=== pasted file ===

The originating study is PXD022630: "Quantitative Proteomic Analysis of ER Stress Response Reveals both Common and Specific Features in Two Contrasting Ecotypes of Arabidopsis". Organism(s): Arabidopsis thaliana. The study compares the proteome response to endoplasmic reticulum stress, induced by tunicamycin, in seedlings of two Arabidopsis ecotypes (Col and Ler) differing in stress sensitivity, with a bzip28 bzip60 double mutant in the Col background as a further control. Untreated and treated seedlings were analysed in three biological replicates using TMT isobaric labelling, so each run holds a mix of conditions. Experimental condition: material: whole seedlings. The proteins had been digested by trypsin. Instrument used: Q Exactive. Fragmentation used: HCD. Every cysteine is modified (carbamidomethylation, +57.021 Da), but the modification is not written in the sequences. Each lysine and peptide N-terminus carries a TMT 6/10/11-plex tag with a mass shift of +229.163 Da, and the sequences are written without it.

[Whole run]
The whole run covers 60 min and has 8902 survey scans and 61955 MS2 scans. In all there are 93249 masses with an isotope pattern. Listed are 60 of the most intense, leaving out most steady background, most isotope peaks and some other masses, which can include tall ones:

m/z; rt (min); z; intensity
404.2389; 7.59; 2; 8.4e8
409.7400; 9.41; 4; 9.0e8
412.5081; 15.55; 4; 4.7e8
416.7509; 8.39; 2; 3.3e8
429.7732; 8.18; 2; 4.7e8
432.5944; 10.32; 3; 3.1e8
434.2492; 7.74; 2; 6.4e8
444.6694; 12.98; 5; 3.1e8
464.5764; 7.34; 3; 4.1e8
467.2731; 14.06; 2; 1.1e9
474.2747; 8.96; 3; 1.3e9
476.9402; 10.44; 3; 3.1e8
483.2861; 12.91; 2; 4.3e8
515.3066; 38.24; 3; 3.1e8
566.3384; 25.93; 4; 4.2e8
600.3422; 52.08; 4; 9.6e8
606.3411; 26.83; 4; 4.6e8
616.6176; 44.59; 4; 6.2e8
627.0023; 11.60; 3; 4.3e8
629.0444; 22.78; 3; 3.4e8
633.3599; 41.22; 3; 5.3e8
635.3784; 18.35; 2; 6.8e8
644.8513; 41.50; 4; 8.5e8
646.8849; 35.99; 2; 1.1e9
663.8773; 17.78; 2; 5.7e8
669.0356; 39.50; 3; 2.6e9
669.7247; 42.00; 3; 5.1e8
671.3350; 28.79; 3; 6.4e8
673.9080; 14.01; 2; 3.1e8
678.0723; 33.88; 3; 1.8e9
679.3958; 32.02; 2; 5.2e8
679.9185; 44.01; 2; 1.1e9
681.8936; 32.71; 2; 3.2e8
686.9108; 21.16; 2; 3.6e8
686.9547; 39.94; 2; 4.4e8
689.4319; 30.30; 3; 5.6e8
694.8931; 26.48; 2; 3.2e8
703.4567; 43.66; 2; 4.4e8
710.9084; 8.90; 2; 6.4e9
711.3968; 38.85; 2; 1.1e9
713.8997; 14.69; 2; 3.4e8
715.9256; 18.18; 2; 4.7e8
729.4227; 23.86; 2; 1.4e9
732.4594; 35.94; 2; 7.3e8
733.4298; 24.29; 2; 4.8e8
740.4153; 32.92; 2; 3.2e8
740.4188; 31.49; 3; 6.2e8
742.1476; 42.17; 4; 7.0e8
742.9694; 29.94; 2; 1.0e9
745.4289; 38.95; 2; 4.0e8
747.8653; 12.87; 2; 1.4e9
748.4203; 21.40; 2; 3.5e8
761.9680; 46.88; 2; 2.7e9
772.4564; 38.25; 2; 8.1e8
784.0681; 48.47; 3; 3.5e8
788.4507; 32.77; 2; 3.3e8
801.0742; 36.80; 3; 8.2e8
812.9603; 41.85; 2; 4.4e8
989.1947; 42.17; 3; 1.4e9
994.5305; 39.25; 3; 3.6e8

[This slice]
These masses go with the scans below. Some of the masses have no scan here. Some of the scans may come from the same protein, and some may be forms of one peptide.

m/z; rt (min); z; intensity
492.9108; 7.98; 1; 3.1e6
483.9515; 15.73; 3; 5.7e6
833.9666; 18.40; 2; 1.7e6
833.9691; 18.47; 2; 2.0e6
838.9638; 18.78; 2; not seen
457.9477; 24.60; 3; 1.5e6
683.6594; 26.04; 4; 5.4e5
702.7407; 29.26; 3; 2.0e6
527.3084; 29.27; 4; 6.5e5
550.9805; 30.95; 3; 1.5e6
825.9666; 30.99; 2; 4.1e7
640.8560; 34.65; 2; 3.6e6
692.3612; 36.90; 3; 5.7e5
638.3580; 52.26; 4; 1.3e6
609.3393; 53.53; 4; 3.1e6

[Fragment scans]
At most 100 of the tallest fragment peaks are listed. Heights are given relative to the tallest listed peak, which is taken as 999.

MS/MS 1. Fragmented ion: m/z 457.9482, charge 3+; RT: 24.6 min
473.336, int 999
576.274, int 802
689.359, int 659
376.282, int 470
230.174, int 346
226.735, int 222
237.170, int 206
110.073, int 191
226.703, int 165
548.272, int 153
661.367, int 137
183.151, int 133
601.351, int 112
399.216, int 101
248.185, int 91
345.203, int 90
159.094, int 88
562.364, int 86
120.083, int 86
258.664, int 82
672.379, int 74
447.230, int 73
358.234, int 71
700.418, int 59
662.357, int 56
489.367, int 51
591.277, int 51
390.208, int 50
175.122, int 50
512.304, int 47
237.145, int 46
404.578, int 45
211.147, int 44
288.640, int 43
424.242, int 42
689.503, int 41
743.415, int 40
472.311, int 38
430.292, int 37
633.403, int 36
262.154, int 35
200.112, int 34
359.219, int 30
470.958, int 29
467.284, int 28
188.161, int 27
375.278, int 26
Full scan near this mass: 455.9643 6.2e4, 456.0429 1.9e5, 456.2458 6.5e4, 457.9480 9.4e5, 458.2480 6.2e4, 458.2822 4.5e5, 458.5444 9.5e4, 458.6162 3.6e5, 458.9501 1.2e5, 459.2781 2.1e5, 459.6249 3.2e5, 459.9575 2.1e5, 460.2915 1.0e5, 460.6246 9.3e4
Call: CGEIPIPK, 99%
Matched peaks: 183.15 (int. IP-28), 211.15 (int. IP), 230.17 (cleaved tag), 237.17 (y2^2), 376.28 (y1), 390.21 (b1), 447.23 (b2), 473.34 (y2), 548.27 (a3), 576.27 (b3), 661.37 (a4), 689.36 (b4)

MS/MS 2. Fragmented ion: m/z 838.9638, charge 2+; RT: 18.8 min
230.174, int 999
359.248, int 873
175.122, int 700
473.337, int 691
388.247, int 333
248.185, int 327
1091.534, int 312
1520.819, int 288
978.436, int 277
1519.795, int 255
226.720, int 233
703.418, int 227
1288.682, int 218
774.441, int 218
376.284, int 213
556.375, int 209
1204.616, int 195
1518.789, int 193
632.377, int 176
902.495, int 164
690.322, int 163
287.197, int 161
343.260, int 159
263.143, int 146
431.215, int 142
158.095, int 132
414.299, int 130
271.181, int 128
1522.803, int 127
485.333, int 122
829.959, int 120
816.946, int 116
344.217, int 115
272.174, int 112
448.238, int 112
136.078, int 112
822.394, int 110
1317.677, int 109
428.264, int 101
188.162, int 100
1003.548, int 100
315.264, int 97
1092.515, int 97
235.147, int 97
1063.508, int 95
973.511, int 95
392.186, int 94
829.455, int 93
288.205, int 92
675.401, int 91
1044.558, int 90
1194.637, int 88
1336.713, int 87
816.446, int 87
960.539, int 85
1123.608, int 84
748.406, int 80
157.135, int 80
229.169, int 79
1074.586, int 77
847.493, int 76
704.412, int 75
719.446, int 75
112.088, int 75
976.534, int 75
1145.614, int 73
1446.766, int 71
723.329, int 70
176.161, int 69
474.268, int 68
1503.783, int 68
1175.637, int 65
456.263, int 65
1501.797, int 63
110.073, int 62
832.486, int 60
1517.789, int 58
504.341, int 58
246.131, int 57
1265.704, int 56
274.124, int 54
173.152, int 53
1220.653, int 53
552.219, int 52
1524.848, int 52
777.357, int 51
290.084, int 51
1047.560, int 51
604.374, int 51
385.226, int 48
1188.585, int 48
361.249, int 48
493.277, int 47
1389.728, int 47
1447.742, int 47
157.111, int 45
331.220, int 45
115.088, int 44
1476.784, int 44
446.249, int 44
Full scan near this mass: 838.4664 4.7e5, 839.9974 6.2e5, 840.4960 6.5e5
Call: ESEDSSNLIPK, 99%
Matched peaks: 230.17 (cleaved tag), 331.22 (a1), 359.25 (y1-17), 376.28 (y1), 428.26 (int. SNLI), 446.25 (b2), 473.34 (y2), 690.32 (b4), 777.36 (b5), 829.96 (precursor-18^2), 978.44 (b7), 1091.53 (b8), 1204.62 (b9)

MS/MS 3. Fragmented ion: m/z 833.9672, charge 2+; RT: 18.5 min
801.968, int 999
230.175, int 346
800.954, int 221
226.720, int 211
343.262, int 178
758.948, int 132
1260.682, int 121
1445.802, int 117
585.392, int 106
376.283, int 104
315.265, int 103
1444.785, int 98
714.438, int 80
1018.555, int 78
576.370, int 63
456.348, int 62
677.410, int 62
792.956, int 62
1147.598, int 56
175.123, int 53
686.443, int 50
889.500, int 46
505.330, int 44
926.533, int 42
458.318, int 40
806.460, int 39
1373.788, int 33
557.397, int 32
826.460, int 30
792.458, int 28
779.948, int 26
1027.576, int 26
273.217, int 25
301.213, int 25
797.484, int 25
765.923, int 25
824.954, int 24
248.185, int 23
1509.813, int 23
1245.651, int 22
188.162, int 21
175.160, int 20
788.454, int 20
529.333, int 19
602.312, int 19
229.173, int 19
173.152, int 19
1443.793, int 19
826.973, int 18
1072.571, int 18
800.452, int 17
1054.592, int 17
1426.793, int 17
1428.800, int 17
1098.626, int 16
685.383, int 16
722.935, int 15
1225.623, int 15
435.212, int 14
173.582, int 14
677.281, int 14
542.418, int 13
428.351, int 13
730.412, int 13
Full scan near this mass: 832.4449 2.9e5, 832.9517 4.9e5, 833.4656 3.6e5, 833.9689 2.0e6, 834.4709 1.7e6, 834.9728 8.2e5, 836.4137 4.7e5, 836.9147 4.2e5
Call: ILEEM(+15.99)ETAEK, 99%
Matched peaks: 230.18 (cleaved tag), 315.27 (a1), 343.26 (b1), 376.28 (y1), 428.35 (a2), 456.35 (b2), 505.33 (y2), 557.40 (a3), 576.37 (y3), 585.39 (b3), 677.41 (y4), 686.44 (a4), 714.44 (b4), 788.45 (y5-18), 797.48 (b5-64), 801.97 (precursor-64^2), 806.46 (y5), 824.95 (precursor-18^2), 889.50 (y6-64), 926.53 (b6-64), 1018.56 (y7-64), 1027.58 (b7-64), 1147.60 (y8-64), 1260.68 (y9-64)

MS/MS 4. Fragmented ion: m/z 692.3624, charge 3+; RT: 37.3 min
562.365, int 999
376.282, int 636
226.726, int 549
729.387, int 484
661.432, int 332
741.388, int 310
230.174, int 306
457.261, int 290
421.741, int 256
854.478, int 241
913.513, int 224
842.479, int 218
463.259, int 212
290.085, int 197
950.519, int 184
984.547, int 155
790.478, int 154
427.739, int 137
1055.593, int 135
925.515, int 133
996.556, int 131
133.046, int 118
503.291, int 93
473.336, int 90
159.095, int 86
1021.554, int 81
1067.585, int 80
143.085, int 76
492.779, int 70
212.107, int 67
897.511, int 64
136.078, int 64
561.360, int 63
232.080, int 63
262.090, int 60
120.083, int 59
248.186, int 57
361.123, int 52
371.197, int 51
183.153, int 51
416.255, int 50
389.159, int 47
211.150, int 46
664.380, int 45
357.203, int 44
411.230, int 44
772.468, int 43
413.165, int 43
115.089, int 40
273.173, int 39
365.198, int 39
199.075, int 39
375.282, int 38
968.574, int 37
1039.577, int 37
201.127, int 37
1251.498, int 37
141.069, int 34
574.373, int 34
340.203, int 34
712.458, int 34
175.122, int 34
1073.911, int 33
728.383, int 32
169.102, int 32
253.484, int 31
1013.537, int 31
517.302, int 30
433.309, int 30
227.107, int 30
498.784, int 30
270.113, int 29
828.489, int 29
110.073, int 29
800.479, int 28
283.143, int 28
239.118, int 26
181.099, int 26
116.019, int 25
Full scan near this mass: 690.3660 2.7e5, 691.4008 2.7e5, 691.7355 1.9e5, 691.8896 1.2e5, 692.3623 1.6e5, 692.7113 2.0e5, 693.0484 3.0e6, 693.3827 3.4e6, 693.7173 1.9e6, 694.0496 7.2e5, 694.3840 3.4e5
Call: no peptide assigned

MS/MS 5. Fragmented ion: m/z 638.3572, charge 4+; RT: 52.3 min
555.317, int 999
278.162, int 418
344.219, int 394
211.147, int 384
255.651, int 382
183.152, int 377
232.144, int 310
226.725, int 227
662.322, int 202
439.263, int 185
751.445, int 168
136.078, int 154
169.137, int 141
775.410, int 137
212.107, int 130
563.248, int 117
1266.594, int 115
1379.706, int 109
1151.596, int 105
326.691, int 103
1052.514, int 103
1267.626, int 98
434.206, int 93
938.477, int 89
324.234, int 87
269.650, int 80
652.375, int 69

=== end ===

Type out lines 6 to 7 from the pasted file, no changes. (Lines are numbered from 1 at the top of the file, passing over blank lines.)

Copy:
409.7400; 9.41; 4; 9.0e8
412.5081; 15.55; 4; 4.7e8